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Default Snow Seeding - (Lawn care)

A friend who used to own a landscaping business told me about a trick
I might try next year - too late now.

He calls it snow seeding.

I told him about an area under a tree in my back yard that never gets
any sun, so I can never grow grass there.

He said next year, in late February, early March, I should sow some
annual grass seed on top of the snow. He says the seed will stay
dormant in the cold, but as the snow melts it will settle onto the
dirt and have a chance to to germinate before the tree fills with
leaves and blocks the sun. The melting snow will moisten the ground to
help the seed get started.

Since I can expect it to die off by the end of summer due to lack of
sun, I should stick with inexpensive annual seed (landscapers mix, he
called it) and expect to re-snow-seed every year.

Anybody heard of - or better yet, tried - this process?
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Default Snow Seeding - (Lawn care)

DerbyDad03 wrote:
A friend who used to own a landscaping business told me about a trick
I might try next year - too late now.

He calls it snow seeding.

I told him about an area under a tree in my back yard that never gets
any sun, so I can never grow grass there.

He said next year, in late February, early March, I should sow some
annual grass seed on top of the snow. He says the seed will stay
dormant in the cold, but as the snow melts it will settle onto the
dirt and have a chance to to germinate before the tree fills with
leaves and blocks the sun. The melting snow will moisten the ground to
help the seed get started.

Since I can expect it to die off by the end of summer due to lack of
sun, I should stick with inexpensive annual seed (landscapers mix, he
called it) and expect to re-snow-seed every year.

Anybody heard of - or better yet, tried - this process?


Why try to force something to grow that will at best grow poorly? How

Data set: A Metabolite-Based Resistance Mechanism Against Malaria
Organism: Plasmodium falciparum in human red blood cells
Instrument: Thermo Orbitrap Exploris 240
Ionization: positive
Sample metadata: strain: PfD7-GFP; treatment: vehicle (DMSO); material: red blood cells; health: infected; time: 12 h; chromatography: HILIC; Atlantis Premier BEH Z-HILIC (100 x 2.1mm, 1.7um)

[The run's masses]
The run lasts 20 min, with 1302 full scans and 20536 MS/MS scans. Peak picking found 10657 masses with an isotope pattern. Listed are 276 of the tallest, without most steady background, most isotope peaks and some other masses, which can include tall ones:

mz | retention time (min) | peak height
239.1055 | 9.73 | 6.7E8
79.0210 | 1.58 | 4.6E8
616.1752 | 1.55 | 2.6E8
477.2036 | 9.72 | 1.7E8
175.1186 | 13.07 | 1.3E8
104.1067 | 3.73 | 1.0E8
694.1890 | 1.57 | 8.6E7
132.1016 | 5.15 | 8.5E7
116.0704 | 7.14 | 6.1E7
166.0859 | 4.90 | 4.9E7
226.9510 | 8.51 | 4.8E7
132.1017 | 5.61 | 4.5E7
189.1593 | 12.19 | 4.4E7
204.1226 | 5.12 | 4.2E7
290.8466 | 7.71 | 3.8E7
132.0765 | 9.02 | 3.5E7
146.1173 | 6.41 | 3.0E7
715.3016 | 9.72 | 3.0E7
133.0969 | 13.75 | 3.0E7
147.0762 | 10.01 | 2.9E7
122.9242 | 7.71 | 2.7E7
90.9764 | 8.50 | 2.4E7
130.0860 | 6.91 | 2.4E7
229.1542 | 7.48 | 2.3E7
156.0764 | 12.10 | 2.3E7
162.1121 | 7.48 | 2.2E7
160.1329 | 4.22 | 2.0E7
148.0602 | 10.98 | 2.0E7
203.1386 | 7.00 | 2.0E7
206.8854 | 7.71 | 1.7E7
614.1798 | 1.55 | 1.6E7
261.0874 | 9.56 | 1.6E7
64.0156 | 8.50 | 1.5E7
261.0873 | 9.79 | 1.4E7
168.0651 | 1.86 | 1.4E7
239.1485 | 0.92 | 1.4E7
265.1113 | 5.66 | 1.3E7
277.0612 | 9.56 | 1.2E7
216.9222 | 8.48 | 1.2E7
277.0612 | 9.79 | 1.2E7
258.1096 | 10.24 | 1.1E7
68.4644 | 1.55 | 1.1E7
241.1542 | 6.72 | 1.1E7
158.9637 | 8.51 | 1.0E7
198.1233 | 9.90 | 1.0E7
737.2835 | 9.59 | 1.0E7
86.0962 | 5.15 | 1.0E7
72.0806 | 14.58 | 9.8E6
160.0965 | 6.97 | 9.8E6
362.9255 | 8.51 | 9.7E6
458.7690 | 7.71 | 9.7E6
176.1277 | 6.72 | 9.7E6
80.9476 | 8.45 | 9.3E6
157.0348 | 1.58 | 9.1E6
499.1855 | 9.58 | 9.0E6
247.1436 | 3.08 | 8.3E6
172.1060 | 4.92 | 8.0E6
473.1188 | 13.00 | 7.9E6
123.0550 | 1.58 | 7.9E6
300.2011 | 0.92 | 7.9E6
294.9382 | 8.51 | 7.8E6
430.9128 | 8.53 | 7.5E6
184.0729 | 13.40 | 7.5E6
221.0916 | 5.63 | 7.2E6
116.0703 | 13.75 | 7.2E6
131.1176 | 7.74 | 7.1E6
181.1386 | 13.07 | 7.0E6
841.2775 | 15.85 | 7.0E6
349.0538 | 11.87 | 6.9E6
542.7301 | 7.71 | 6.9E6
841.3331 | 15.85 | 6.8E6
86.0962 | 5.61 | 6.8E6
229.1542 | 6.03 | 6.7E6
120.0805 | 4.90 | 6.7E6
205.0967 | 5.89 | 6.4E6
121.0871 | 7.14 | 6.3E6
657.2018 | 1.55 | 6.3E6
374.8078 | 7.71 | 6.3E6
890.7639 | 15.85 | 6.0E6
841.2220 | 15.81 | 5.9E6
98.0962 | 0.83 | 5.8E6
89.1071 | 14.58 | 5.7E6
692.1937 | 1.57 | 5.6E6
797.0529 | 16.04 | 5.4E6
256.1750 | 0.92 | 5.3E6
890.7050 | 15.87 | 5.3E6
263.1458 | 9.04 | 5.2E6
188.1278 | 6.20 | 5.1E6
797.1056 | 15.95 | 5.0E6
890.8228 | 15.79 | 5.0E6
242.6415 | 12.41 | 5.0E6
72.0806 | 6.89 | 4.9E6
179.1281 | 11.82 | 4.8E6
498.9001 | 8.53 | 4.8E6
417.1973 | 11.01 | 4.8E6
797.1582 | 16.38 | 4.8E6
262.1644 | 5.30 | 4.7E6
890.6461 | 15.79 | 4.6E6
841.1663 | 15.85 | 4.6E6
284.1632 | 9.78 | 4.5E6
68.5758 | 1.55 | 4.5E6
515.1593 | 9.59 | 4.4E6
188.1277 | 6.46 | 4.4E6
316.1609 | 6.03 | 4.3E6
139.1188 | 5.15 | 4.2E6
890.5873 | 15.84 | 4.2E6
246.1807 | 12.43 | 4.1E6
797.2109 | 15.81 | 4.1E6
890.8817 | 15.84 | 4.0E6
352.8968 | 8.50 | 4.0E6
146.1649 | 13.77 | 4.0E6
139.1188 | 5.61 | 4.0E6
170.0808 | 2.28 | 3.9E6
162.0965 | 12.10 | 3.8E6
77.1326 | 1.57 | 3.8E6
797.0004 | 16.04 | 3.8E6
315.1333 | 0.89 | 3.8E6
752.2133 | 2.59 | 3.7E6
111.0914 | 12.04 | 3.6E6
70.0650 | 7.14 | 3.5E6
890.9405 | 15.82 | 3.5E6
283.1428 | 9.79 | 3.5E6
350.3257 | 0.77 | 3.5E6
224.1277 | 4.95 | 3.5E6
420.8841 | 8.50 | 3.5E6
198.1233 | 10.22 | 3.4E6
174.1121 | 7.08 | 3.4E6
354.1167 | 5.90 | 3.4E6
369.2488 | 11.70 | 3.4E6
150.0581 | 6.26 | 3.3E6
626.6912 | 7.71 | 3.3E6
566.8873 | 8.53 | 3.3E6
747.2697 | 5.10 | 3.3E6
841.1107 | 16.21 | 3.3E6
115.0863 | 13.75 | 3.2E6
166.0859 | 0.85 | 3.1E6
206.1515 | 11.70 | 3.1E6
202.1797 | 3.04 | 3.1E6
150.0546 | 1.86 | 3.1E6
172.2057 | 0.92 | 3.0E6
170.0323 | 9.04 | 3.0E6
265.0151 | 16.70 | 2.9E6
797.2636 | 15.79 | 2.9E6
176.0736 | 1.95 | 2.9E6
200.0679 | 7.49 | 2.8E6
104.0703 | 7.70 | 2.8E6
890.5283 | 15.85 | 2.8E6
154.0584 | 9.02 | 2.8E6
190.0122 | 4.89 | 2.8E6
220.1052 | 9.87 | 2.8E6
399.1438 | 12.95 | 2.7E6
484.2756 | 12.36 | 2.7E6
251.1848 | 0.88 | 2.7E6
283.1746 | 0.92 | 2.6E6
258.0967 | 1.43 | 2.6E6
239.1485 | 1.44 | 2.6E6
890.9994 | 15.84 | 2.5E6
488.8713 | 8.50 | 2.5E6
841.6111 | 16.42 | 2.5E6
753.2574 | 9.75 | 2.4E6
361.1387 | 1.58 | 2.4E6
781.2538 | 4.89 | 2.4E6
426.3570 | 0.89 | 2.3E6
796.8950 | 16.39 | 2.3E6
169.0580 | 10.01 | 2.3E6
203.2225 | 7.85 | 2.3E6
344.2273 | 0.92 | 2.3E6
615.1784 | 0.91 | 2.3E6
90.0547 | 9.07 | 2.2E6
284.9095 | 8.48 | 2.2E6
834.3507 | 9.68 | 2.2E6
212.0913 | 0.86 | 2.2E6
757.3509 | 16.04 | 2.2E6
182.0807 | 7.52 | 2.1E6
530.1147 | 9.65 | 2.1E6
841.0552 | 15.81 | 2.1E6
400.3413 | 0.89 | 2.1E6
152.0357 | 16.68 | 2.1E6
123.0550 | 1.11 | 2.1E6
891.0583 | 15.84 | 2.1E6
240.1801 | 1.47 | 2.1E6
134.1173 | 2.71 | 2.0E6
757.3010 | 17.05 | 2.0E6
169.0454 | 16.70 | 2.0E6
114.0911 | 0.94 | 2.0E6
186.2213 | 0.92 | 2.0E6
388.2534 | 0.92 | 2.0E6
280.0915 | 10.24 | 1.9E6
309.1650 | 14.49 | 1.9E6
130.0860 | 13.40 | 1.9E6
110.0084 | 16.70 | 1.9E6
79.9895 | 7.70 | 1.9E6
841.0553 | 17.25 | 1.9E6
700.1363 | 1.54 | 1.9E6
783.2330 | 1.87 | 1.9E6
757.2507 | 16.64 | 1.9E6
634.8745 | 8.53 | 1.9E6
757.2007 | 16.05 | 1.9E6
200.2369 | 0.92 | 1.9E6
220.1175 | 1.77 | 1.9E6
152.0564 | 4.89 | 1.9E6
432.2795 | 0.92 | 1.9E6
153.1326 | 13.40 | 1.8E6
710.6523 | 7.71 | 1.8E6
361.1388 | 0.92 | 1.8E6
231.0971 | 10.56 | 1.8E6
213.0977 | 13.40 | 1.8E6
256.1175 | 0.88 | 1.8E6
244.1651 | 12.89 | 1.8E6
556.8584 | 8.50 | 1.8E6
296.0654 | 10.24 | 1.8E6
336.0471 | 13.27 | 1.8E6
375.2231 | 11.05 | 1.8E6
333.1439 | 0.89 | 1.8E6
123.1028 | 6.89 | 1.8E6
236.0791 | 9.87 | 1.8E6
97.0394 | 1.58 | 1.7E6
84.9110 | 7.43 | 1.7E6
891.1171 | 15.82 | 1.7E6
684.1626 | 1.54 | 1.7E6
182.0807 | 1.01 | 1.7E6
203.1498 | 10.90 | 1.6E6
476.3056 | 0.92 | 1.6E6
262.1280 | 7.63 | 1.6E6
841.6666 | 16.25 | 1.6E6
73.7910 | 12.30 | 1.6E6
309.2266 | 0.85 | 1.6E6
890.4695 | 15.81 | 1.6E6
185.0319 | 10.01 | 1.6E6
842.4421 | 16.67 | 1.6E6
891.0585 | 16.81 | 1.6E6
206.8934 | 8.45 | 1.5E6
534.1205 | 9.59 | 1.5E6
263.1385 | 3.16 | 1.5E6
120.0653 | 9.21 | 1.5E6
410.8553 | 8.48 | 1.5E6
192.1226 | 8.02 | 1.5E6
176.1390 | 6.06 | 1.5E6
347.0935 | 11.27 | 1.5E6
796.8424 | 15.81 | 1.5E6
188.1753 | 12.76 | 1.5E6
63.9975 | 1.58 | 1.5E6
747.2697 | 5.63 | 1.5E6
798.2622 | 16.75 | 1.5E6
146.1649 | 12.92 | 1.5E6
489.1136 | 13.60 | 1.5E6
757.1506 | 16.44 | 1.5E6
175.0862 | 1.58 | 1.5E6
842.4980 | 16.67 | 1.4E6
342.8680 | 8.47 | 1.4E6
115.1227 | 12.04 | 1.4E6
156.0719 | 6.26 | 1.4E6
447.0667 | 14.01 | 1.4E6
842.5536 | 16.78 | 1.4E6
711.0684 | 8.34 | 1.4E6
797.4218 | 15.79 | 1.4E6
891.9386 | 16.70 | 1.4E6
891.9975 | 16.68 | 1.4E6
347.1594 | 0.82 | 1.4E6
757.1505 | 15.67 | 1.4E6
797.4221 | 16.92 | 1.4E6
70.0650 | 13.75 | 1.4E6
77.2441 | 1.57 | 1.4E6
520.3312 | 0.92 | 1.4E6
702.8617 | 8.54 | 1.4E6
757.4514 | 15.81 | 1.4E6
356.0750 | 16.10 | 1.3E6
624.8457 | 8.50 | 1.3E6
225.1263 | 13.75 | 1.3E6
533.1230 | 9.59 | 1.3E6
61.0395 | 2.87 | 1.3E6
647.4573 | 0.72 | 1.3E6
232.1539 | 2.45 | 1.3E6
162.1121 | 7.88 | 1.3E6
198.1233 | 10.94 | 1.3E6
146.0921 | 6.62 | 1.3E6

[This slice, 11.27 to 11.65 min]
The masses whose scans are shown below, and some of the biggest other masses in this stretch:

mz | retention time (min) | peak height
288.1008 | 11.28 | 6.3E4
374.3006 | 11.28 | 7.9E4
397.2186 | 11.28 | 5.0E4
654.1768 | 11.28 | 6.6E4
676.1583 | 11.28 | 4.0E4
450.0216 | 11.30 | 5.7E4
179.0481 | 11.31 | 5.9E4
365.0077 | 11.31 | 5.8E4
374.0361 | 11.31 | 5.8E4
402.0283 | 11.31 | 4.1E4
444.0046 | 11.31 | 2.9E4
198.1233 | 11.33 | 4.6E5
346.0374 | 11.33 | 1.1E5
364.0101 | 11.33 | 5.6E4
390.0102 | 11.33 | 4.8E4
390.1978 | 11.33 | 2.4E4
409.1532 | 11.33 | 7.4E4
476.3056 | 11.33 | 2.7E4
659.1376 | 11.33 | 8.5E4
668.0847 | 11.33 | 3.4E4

about a rock garden or add any number of plants that will thrive in low
light?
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Default Snow Seeding - (Lawn care)

On Tue, 8 Apr 2008 12:42:52 -0700 (PDT), DerbyDad03
wrote:

A friend who used to own a landscaping business told me about a trick
I might try next year - too late now.

He calls it snow seeding.

I told him about an area under a tree in my back yard that never gets
any sun, so I can never grow grass there.

He said next year, in late February, early March, I should sow some
annual grass seed on top of the snow. He says the seed will stay
dormant in the cold, but as the snow melts it will settle onto the
dirt and have a chance to to germinate before the tree fills with
leaves and blocks the sun. The melting snow will moisten the ground to
help the seed get started.

Since I can expect it to die off by the end of summer due to lack of
sun, I should stick with inexpensive annual seed (landscapers mix, he
called it) and expect to re-snow-seed every year.

Anybody heard of - or better yet, tried - this process?



Havn't heard of this. I know that seed must be in direct contact with
warm soil, else it will rot or get eaten. I'm sure this "snow
seeding" will result in some grass to grow, but I suspect a low
germination rate.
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Default Snow Seeding - (Lawn care)

DerbyDad03 wrote:

A friend who used to own a landscaping business told me about a trick
I might try next year - too late now.

He calls it snow seeding.

I told him about an area under a tree in my back yard that never gets
any sun, so I can never grow grass there.

He said next year, in late February, early March, I should sow some
annual grass seed on top of the snow. He says the seed will stay
dormant in the cold, but as the snow melts it will settle onto the
dirt and have a chance to to germinate before the tree fills with